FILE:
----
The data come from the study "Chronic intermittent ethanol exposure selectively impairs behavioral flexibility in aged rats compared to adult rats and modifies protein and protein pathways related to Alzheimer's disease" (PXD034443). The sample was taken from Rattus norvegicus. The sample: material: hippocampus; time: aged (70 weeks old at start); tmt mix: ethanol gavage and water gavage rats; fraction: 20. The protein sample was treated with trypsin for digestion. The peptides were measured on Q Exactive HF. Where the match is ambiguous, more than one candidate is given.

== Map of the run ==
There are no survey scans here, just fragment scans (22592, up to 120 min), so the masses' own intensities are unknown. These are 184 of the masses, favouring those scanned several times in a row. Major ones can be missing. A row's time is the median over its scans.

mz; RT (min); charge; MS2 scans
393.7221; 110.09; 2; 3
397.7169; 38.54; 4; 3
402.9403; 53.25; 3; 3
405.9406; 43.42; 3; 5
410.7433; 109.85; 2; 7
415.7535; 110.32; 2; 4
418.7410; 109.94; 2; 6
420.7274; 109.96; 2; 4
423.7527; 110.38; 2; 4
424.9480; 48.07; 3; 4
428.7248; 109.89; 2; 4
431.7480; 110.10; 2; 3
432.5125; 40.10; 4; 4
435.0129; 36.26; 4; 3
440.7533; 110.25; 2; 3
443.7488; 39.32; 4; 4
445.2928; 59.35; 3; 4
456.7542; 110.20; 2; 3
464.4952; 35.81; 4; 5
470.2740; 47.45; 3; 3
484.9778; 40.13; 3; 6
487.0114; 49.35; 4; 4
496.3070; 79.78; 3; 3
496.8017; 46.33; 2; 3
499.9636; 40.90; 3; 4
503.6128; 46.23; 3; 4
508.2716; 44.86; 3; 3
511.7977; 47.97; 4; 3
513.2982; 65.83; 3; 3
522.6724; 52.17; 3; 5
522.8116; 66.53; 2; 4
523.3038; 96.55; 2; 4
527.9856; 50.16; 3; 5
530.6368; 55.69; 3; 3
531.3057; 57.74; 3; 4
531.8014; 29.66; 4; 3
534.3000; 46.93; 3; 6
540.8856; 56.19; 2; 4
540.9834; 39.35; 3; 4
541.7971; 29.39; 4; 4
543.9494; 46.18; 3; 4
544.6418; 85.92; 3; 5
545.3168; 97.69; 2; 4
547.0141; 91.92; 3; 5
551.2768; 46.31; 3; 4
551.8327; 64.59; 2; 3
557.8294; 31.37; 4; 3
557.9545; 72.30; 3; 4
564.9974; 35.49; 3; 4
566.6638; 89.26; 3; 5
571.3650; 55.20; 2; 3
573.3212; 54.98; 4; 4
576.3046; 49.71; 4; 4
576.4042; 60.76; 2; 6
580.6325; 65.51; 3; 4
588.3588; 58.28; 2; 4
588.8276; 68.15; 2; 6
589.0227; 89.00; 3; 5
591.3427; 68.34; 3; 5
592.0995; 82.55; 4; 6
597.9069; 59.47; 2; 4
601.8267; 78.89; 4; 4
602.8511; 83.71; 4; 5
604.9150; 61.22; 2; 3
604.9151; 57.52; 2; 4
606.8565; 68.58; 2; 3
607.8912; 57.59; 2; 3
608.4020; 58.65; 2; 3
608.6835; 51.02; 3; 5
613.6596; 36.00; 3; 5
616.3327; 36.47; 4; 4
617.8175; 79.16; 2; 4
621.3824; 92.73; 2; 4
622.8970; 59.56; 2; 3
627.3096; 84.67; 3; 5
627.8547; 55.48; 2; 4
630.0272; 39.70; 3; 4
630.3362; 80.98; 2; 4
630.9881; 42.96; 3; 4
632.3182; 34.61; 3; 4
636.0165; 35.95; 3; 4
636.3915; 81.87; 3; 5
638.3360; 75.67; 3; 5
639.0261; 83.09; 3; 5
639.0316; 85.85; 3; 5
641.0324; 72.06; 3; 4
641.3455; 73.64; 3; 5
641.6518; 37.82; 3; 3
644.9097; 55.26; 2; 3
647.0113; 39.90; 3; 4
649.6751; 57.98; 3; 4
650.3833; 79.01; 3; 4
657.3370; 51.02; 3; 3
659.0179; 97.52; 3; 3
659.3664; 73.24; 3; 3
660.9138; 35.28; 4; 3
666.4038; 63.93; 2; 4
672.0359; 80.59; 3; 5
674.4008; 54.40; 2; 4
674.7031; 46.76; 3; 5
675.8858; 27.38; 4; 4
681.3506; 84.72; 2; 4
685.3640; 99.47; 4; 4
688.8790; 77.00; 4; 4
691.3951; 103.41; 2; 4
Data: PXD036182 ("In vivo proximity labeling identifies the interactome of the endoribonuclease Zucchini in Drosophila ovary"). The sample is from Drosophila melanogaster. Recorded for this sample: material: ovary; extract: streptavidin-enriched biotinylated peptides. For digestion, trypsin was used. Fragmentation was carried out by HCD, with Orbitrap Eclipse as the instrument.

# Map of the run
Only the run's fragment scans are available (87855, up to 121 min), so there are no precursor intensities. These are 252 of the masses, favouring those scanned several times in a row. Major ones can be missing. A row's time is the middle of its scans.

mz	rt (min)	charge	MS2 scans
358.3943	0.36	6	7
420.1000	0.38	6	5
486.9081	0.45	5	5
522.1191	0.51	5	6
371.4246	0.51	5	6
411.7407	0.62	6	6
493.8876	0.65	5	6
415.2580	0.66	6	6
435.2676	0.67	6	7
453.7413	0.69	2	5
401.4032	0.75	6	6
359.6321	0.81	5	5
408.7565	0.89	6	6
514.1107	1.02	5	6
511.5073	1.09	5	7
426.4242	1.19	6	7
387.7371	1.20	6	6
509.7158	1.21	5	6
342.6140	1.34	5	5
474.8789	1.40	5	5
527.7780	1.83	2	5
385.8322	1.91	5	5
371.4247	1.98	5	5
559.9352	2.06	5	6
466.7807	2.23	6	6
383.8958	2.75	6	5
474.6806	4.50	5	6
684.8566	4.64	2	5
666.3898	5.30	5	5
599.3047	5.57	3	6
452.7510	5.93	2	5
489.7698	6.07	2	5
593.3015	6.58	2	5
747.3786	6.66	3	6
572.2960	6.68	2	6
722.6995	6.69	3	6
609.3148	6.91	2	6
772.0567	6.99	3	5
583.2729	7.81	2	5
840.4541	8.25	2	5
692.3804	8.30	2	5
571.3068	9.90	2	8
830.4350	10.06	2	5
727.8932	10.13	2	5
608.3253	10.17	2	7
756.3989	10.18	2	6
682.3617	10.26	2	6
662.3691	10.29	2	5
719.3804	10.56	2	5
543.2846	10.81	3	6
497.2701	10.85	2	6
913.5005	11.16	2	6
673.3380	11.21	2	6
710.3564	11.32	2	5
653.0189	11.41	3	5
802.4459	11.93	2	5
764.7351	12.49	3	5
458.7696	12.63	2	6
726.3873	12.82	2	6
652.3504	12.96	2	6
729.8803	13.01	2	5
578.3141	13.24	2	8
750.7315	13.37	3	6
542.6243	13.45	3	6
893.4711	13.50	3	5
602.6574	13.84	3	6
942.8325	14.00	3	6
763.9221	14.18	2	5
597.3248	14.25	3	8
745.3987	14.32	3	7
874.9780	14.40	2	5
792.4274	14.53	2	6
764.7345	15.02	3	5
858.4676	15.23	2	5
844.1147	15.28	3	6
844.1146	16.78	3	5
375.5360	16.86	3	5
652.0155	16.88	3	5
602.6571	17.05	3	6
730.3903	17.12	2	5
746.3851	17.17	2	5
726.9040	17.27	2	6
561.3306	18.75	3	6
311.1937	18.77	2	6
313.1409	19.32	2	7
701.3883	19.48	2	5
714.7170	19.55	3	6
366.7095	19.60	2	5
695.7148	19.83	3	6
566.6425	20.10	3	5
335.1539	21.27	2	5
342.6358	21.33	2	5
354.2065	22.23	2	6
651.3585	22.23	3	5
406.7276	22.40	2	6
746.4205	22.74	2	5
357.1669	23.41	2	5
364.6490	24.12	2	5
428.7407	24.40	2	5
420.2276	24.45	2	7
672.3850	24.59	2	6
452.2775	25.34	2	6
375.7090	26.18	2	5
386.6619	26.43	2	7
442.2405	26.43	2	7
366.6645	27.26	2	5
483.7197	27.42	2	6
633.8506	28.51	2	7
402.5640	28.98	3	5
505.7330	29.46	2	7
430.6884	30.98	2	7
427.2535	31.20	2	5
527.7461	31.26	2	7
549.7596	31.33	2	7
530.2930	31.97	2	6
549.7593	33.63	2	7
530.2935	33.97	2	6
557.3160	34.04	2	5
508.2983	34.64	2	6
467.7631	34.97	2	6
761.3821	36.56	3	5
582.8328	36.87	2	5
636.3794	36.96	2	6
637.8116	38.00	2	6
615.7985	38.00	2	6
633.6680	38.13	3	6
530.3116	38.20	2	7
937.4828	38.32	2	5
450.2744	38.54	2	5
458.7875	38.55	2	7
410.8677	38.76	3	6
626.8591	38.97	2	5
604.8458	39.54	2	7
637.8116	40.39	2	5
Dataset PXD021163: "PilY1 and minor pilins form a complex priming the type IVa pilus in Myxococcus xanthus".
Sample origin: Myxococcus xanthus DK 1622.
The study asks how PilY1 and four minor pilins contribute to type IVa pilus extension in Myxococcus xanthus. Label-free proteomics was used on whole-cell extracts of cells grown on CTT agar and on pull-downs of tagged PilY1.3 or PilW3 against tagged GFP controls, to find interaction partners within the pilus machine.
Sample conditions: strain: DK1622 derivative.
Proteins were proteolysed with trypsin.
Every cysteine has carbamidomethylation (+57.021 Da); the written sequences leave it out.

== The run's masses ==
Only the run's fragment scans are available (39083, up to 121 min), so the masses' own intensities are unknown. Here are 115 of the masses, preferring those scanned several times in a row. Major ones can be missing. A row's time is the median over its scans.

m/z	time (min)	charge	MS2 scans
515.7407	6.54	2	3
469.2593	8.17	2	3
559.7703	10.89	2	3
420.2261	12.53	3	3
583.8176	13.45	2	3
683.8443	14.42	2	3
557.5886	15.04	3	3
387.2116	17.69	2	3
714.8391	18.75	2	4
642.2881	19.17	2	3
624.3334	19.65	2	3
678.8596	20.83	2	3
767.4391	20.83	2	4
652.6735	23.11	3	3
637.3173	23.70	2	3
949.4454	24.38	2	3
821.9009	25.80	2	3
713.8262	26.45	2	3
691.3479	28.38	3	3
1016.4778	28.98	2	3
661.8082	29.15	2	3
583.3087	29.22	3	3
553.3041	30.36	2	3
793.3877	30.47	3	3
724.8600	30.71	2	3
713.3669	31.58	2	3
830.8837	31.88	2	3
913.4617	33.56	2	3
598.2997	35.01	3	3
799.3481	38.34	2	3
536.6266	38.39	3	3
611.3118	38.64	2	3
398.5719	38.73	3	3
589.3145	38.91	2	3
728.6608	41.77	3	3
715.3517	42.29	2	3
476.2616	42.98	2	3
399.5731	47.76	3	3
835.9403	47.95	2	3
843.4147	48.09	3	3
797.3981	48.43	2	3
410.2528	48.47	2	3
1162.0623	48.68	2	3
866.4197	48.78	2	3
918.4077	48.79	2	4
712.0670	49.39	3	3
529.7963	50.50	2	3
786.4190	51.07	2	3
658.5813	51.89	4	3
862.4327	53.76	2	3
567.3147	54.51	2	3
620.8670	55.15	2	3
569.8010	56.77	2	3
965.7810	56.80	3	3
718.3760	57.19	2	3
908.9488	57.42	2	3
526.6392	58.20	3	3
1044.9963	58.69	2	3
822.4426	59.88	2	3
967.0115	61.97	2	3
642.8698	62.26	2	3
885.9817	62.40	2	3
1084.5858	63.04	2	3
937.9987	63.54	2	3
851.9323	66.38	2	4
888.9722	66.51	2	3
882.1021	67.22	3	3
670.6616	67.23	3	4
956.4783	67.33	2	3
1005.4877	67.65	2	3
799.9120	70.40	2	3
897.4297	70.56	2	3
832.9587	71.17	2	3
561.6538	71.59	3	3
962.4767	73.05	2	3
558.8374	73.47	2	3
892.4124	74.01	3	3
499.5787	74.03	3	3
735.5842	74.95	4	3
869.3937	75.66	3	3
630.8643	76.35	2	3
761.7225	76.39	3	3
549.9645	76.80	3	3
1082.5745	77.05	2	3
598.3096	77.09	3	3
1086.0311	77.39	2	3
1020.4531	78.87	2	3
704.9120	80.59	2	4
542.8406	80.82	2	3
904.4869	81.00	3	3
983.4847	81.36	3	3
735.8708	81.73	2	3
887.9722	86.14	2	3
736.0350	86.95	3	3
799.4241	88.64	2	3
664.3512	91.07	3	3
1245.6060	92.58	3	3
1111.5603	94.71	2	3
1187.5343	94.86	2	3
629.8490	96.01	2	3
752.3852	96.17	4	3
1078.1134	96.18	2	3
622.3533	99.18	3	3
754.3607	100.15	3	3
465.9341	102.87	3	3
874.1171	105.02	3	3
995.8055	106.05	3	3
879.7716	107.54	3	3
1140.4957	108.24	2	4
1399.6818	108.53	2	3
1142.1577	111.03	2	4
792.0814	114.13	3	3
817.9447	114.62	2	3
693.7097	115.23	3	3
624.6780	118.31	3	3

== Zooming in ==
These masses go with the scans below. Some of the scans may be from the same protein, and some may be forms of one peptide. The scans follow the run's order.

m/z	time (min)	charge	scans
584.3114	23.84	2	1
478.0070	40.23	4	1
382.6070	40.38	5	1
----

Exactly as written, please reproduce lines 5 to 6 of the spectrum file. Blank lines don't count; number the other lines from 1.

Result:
393.7221; 110.09; 2; 3
397.7169; 38.54; 4; 3